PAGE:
All expectant mothers readily accept the idea that they will experience morning sickness during the first trimester. Of course their expectations are that the experience will be one of mere annoyance and mild symptoms. That is a reasonable expectation considering that 60% of all pregnant women have no ill effects from the experience. It’s true that there are no verified causes for morning sickness, but years of experience have led to the development of medicines and processes that provide symptomatic relief.
It’s unfortunate that a small percentage of pregnant women experience more serious morning sickness symptoms, with nausea and vomiting continuing with increasing severity into the second and third trimesters. These women require close medical supervision until the baby is born and the symptoms cease. When the symptoms are severe, problems with poor nutrition and dehydration are serious concerns for the health of both mother and baby. Most of these severe cases can be effectively managed by changing eating habits, substituting different foods, and prescribing medicines to deal with the symptoms.
When the extreme symptoms are exacerbated by chronic diarrhea, dehydration can become more probable because liquids that the woman has been able to keep down are lost in the diarrhea. Severe diarrhea can cause premature births, and severe diarrhea can be fatal to both mother and baby. Initially, failure to absorb adequate nutrition can be more damaging to the mother than to the baby. The baby will take what it needs from the mother without regard for the mother’s health.
For a successful pregnancy and a healthy child, excellent nutrition and hydration are critical. When there is a nutritional deficiency and rapid weight loss, the mother-to-be can have metabolic problems, gastric ulcers, ketosis, and may be unable to perform simple daily activities. Extreme cases of dehydration generally require hospitalization in order to conduct intravenous feeding to stabilize the body’s fluids. Only about 3% of pregnancies experience problems this severe, but it could happen. If it does, immediate medical intervention is critical.
When diarrhea occurs during the third trimester, obstetricians don’t exhibit the same level of concern as they would in the first trimester. Diarrhea occurring in the third trimester is commonly attributed to changes in the levels of various hormones in preparation for the imminent delivery.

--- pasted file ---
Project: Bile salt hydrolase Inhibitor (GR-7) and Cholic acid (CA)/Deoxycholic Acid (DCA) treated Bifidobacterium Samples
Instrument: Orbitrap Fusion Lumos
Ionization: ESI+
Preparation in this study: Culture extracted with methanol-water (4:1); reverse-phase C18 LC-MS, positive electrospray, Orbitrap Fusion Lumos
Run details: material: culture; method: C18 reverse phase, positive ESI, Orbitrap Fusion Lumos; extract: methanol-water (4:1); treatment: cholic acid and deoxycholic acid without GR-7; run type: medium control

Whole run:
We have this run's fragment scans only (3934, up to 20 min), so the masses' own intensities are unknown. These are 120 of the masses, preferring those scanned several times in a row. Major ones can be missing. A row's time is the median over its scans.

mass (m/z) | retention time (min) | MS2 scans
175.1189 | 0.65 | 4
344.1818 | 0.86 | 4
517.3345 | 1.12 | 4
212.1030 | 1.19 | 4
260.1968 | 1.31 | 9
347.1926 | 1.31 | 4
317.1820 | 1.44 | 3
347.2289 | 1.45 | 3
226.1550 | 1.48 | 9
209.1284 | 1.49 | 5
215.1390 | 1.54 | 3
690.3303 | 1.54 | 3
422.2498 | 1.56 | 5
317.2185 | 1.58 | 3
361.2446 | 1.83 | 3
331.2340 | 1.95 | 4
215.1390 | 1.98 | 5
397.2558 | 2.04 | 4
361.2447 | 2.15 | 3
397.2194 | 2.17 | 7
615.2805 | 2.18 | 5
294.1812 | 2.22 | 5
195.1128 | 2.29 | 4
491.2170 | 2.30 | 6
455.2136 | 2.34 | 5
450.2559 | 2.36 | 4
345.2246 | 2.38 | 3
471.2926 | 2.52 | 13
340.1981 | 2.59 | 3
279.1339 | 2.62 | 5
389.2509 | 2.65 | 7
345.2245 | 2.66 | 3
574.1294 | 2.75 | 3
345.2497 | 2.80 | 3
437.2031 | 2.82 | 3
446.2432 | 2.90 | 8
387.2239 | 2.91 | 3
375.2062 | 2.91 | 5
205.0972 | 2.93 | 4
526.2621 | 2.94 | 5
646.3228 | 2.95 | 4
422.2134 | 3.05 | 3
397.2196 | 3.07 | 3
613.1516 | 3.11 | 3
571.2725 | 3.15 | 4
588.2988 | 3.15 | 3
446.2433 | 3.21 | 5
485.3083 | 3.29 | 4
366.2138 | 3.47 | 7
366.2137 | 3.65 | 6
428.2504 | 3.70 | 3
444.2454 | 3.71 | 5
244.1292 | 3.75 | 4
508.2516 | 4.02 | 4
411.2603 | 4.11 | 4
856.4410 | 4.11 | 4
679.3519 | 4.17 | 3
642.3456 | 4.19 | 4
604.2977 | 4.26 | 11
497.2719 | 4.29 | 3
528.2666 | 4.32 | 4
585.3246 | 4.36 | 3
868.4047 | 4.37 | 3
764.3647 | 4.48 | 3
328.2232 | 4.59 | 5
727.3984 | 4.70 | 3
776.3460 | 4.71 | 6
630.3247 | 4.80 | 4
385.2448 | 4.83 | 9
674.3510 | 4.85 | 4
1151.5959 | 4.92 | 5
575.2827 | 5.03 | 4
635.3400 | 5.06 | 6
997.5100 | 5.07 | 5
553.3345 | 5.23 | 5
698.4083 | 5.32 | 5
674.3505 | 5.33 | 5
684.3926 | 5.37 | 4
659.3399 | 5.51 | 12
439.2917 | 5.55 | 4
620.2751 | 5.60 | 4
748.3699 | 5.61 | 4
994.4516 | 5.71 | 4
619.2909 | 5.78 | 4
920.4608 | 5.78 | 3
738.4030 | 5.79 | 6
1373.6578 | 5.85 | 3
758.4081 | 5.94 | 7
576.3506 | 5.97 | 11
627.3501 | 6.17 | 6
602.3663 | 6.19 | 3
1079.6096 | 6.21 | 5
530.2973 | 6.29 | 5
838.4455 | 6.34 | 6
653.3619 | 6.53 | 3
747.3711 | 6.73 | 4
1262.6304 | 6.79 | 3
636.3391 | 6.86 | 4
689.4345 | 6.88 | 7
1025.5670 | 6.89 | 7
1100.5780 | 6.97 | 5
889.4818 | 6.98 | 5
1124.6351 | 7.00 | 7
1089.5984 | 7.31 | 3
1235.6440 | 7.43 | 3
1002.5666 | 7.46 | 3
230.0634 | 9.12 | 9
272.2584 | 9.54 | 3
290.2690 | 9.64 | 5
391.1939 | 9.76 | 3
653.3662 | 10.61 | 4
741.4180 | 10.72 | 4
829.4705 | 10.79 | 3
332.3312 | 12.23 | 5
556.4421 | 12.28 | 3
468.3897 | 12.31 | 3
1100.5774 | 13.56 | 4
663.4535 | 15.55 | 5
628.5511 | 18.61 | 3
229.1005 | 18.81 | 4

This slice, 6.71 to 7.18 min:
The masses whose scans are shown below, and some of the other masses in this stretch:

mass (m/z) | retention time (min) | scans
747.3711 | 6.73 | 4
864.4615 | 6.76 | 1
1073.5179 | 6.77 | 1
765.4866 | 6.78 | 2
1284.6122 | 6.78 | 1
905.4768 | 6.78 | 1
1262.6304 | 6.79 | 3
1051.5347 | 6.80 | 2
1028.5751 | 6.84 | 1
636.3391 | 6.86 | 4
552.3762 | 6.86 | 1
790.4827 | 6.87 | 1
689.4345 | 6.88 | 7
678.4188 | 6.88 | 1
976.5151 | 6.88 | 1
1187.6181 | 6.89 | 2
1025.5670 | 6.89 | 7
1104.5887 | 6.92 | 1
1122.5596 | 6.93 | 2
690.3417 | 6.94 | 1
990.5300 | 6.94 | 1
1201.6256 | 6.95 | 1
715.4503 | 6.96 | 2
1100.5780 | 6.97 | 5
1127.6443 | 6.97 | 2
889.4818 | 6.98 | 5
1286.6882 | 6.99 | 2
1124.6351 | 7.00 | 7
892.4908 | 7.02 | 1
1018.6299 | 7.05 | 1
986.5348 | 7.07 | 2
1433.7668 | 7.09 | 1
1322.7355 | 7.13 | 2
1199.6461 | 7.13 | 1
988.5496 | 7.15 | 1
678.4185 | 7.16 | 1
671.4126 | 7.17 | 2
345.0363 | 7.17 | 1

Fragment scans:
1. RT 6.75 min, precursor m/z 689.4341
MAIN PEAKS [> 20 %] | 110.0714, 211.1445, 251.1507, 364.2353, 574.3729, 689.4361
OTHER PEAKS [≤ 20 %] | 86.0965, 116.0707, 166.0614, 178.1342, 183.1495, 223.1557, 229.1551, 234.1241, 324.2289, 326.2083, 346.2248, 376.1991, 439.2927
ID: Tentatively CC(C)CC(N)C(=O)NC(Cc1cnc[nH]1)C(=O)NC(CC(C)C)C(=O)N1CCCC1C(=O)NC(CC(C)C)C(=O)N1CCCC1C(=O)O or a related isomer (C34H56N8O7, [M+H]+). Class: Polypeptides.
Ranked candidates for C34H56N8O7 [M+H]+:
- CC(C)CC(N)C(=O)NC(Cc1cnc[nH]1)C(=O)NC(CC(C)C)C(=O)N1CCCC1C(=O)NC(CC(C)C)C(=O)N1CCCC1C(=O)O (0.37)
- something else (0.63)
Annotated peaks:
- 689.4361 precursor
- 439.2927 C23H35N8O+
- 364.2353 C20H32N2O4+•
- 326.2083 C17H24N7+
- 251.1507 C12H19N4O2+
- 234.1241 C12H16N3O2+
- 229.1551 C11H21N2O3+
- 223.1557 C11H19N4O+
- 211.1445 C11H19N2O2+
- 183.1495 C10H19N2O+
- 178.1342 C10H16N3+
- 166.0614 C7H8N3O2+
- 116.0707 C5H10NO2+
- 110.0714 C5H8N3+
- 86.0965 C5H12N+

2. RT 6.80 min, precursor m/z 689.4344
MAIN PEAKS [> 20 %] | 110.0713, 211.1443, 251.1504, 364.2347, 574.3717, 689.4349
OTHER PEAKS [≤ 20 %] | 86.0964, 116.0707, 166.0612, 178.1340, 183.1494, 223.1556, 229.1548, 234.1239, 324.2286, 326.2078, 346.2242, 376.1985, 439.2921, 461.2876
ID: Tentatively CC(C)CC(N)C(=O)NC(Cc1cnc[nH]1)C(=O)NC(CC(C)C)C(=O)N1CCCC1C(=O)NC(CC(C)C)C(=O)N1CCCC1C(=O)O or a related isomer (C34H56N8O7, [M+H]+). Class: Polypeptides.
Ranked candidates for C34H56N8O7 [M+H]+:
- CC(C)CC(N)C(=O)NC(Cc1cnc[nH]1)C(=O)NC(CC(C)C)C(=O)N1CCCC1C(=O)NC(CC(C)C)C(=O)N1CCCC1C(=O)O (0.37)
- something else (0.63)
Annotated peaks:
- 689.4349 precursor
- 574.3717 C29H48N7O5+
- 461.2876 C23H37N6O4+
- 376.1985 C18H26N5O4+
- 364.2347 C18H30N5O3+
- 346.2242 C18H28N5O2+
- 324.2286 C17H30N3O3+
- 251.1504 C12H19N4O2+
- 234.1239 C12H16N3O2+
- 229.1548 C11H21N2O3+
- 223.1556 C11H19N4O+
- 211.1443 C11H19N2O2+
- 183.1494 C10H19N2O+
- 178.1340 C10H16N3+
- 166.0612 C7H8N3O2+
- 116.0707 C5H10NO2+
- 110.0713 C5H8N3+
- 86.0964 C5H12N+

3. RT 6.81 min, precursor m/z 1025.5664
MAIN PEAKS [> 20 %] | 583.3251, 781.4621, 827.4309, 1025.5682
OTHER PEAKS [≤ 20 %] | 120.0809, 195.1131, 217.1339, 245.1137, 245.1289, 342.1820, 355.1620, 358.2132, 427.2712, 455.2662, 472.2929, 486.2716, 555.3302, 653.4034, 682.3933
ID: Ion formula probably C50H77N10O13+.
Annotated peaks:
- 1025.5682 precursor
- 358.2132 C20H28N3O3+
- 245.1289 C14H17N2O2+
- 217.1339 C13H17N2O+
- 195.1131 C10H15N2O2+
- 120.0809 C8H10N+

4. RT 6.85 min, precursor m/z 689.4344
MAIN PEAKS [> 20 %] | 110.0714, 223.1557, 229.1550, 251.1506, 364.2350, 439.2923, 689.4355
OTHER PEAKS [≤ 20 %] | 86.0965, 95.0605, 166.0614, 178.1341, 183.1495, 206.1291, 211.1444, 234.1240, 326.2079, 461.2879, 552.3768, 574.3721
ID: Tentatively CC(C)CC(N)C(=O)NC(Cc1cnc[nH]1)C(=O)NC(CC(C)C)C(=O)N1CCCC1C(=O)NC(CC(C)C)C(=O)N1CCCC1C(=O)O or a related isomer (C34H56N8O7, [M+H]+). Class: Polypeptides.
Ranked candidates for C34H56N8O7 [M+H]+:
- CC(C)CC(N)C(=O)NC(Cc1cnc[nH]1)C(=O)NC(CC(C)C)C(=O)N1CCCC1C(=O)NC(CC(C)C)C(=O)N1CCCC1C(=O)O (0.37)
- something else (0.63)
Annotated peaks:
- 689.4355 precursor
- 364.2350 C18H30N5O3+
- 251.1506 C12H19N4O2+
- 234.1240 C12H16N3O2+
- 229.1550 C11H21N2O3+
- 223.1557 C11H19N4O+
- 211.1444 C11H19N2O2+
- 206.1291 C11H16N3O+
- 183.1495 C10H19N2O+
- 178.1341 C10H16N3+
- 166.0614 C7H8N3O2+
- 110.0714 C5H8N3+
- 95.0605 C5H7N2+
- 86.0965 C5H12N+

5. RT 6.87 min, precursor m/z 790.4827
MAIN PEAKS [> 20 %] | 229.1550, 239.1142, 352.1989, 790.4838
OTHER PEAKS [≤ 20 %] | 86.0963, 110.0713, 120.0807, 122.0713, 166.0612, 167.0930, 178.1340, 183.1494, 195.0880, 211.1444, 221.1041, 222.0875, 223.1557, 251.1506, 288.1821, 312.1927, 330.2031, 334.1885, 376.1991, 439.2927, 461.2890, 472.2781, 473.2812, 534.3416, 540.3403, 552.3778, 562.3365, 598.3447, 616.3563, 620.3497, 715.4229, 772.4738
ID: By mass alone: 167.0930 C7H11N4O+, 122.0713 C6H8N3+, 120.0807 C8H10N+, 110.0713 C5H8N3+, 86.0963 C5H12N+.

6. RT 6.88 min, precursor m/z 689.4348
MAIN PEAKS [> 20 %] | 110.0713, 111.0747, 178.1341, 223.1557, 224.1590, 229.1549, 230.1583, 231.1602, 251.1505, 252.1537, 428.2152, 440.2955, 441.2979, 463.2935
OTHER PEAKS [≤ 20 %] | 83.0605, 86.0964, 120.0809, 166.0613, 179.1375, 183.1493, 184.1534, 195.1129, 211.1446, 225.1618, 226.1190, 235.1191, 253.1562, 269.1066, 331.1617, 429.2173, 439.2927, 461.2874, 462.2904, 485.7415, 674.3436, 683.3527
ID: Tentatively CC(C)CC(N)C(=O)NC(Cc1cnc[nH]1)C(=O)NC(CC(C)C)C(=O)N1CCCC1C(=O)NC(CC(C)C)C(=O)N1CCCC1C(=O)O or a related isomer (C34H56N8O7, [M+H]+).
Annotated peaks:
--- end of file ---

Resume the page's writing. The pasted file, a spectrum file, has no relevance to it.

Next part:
Diarrhea that occurs in the first trimester is thought to be caused by outside causes. The body’s operation is altered by food poisoning, changes in diet, or even a change or introduction of different vitamin and mineral supplements. Dietary changes like eating more soups instead of solids, or starting on a new exercise regimen are also known to have caused diarrhea.
The expectant mother must keep herself well hydrated by drinking enough fluids regularly. Supplementing water with sports drinks often ensures the proper balance of electrolytes. Good hydration is critical. Dehydration can cause serious problems for both mother and baby.
When the bouts of diarrhea are mild, the problem can often be alleviated by eating a bland diet. Yogurt, potatoes,
bananas, wheat toast, and honey are great. Avoid eating spicy foods, greasy foods, or foods that are high in fat. There are over-the-counter medicines that can help, but never self-prescribe. Check with your physician.
For most mothers, diarrhea may be a problem that they experience a couple of times just before the baby is born. These events are usually mild. If you experience chronic diarrhea, however, you should speak with your physician. An occasional day of diarrhea is no cause for panic. If it only lasts one day, nothing needs to be changed. If an episode of diarrhea lasts for more than 48 hours, however, it could indicate a serious problem and you should contact your doctor immediately to avoid the dangers of dehydration.